Exclusive: Morgan Stanley to defer high-earners' bonuses - sources
By Nadia Damouni and Jessica Toonkel and Lauren Tara LaCapra
NEW YORK (Reuters) - Morgan Stanley (MS.N: Quote) is taking three years to pay out 2012 bonuses to high-earning employees, three sources familiar with the situation said on Tuesday, a step that will better align incentives with shareholder interests and make it harder for employees to leave.
Banks globally are rethinking compensation as trading volumes sag, tighter regulations cut into profit, and revenues grow slowly, if at all. Barclays (BARC.L: Quote) and Deutsche Bank <DBKGn.
Morgan Stanley is deferring bonuses for all employees who make more than $350,000 annually and whose bonuses are at least $50,000, one of the sources said. The source said the deferral does not apply to retail brokers.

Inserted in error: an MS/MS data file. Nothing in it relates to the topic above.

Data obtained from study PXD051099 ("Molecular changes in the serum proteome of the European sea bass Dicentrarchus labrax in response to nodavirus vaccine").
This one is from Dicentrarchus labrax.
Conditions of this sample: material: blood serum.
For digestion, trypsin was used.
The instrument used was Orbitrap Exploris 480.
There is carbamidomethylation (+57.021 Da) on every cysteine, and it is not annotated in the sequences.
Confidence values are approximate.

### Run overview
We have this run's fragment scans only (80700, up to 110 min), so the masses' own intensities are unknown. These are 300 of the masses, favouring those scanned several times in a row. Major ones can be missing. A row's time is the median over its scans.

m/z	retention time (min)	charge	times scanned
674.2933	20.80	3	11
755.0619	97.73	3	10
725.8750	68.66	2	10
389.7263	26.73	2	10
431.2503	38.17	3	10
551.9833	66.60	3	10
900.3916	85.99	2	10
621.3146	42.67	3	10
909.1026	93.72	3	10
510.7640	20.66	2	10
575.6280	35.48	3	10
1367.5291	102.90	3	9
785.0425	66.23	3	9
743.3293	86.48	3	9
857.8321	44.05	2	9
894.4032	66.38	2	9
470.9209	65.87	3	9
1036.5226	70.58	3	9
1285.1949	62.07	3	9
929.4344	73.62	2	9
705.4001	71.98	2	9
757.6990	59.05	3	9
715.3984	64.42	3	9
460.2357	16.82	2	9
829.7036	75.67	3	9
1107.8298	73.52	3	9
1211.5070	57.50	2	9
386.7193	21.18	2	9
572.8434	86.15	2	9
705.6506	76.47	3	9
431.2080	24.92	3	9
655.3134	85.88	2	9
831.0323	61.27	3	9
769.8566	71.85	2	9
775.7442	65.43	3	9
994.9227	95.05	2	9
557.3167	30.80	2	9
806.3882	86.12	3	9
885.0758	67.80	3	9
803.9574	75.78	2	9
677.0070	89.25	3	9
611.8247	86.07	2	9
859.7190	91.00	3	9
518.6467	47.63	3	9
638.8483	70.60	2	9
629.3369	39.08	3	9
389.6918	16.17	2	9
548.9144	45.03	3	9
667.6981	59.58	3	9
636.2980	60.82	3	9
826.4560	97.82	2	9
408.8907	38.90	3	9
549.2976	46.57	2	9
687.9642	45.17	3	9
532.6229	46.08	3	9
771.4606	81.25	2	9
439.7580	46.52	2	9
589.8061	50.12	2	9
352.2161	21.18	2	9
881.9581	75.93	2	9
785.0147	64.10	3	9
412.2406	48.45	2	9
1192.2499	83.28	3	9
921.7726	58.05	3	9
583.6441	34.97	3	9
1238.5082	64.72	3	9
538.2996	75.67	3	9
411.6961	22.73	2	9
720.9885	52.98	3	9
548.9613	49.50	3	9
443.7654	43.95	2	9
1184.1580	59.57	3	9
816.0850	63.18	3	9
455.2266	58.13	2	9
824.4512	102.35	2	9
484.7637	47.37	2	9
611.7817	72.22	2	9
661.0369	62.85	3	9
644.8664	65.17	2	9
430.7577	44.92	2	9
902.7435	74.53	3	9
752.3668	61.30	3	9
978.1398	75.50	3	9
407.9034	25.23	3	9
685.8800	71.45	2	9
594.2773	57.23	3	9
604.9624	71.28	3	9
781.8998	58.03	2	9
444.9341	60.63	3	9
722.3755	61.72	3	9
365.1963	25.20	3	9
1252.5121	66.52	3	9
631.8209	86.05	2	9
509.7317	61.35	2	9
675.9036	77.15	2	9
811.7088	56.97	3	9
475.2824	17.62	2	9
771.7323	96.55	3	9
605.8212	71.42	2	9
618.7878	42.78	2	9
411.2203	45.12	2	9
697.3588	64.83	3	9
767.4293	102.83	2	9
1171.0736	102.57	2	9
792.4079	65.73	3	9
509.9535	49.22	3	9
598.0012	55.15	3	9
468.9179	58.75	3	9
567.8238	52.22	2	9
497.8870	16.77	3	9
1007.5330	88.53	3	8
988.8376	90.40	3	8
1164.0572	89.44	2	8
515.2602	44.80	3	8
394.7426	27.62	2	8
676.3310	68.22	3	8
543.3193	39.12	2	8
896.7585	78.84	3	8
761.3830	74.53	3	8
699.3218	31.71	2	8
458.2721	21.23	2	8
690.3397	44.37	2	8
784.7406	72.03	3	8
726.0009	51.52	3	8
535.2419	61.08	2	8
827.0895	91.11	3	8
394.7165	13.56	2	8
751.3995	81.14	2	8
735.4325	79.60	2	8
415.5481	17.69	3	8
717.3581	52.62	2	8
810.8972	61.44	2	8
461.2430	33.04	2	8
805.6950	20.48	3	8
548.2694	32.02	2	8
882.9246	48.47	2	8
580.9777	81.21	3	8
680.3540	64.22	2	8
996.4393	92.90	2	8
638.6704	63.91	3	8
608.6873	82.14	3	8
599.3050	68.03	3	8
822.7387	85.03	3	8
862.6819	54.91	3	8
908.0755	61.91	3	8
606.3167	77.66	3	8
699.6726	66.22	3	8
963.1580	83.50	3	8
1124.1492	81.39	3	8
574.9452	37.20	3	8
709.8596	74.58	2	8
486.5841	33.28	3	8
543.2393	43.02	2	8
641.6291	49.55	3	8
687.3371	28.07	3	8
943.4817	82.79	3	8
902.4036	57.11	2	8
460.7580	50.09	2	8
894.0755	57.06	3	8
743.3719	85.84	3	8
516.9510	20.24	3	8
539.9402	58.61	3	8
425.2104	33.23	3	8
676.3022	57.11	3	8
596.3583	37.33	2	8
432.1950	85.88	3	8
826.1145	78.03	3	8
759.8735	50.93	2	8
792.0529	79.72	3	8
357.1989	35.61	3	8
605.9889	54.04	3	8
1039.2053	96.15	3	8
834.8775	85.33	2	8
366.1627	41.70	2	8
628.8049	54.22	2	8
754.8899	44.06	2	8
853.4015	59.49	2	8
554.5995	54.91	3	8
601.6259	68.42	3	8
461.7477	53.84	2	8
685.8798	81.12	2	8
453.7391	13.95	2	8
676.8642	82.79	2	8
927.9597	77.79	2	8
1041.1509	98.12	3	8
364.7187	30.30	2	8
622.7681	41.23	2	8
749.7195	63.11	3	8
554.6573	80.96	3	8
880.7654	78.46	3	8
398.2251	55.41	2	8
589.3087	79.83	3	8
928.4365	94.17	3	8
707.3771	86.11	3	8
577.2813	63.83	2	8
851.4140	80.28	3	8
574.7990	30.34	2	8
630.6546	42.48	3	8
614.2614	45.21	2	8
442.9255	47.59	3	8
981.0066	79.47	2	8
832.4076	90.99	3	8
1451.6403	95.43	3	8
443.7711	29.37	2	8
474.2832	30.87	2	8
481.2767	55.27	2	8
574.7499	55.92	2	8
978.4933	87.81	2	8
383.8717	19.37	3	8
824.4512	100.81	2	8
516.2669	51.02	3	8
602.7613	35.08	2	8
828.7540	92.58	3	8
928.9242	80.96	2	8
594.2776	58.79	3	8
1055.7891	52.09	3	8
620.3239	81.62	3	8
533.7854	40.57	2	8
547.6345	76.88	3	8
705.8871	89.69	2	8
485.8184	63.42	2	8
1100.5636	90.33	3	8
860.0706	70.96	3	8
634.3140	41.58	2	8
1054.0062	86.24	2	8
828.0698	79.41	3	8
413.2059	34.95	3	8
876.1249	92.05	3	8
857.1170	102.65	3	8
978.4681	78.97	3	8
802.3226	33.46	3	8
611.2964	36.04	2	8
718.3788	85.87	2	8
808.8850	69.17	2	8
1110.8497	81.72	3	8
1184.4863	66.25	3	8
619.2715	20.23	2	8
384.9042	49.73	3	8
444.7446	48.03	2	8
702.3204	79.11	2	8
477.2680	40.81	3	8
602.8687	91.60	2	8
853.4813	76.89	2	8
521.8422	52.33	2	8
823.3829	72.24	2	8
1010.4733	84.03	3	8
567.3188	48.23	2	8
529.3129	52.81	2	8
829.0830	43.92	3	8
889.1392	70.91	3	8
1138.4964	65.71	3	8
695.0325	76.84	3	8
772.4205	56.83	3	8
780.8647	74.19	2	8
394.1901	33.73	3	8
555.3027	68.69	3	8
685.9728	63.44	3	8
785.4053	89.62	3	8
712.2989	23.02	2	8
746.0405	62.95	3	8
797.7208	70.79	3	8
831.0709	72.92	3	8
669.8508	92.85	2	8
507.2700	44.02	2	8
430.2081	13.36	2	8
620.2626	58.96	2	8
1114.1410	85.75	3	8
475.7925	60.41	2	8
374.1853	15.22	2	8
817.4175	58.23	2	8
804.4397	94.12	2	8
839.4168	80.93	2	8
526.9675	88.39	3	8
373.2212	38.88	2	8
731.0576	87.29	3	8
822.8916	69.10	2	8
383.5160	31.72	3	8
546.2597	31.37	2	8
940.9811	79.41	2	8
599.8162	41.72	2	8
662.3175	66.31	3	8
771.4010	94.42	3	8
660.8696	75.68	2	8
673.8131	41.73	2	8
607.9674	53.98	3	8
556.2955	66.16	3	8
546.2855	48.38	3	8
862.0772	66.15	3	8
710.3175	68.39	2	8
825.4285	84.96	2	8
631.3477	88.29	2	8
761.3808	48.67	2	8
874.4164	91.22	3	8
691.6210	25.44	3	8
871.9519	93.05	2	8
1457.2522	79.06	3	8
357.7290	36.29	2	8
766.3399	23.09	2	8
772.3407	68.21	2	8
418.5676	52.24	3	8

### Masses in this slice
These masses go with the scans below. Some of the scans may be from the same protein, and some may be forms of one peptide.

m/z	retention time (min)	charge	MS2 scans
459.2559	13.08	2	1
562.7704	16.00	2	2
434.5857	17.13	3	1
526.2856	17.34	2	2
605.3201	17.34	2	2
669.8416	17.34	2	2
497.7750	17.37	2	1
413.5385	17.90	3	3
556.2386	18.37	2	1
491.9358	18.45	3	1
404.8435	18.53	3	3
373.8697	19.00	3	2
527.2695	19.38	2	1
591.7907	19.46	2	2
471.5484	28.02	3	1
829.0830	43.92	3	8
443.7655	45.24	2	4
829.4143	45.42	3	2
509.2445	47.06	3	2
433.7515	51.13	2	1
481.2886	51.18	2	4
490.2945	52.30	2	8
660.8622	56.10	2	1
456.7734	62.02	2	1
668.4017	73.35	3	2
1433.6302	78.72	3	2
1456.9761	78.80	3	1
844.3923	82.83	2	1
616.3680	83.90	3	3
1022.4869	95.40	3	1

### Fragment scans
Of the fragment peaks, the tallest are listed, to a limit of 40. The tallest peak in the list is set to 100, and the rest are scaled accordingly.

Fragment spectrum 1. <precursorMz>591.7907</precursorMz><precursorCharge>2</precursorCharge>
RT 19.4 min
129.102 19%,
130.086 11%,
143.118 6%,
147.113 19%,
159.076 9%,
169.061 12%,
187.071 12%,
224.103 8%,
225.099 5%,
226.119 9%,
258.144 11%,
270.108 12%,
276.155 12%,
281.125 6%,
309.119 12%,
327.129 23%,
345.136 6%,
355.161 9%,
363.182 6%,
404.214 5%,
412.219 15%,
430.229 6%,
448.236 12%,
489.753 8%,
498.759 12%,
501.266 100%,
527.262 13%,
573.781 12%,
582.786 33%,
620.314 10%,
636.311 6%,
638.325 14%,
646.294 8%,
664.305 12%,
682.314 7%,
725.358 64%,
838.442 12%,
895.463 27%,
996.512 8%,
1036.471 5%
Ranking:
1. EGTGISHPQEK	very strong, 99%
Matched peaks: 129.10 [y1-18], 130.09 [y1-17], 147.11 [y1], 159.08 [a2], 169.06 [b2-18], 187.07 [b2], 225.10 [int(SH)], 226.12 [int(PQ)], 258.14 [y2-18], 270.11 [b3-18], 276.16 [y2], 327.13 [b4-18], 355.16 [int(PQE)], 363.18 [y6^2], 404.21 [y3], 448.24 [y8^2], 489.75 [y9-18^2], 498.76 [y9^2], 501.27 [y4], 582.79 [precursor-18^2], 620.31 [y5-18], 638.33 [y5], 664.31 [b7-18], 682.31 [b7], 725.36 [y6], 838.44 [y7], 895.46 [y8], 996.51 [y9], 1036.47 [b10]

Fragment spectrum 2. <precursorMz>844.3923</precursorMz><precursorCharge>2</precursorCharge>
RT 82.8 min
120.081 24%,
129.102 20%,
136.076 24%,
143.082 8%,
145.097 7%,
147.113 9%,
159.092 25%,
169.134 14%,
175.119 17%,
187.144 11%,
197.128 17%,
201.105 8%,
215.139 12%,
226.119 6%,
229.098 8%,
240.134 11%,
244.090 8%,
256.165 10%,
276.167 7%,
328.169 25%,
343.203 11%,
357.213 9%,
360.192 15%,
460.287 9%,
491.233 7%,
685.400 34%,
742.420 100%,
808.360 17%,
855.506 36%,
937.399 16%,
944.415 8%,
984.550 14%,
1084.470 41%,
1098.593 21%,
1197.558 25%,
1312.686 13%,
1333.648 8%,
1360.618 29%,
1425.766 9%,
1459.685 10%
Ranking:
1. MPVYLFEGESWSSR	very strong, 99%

The long deferral in cash payouts for high earners is unusual, but more banks will likely follow suit, said Joe Sorrentino, managing director of Steven Hall & Partners, a New York-based executive compensation firm.
"Many investors should be pleased by this, but employees might not be." Sorrentino said.
Deferring compensation can ensure that bankers and traders do not receive high pay for transactions that generate near-term profits and longer-term headaches. Morgan Stanley Chief Executive James Gorman said in June that the bank wants to reward employees in a way that helps bank shareholders.
Investors have been pressing Morgan Stanley to rethink its compensation practices for years. A Wall Street Journal report on Tuesday said that a hedge fund that invests in Morgan Stanley was focusing on executive pay at the bank.
Details about 2012 bonuses will be communicated to employees on Thursday, the day before the bank posts fourth quarter earnings, said the sources, who asked not to be named because the matter is not public. Continued...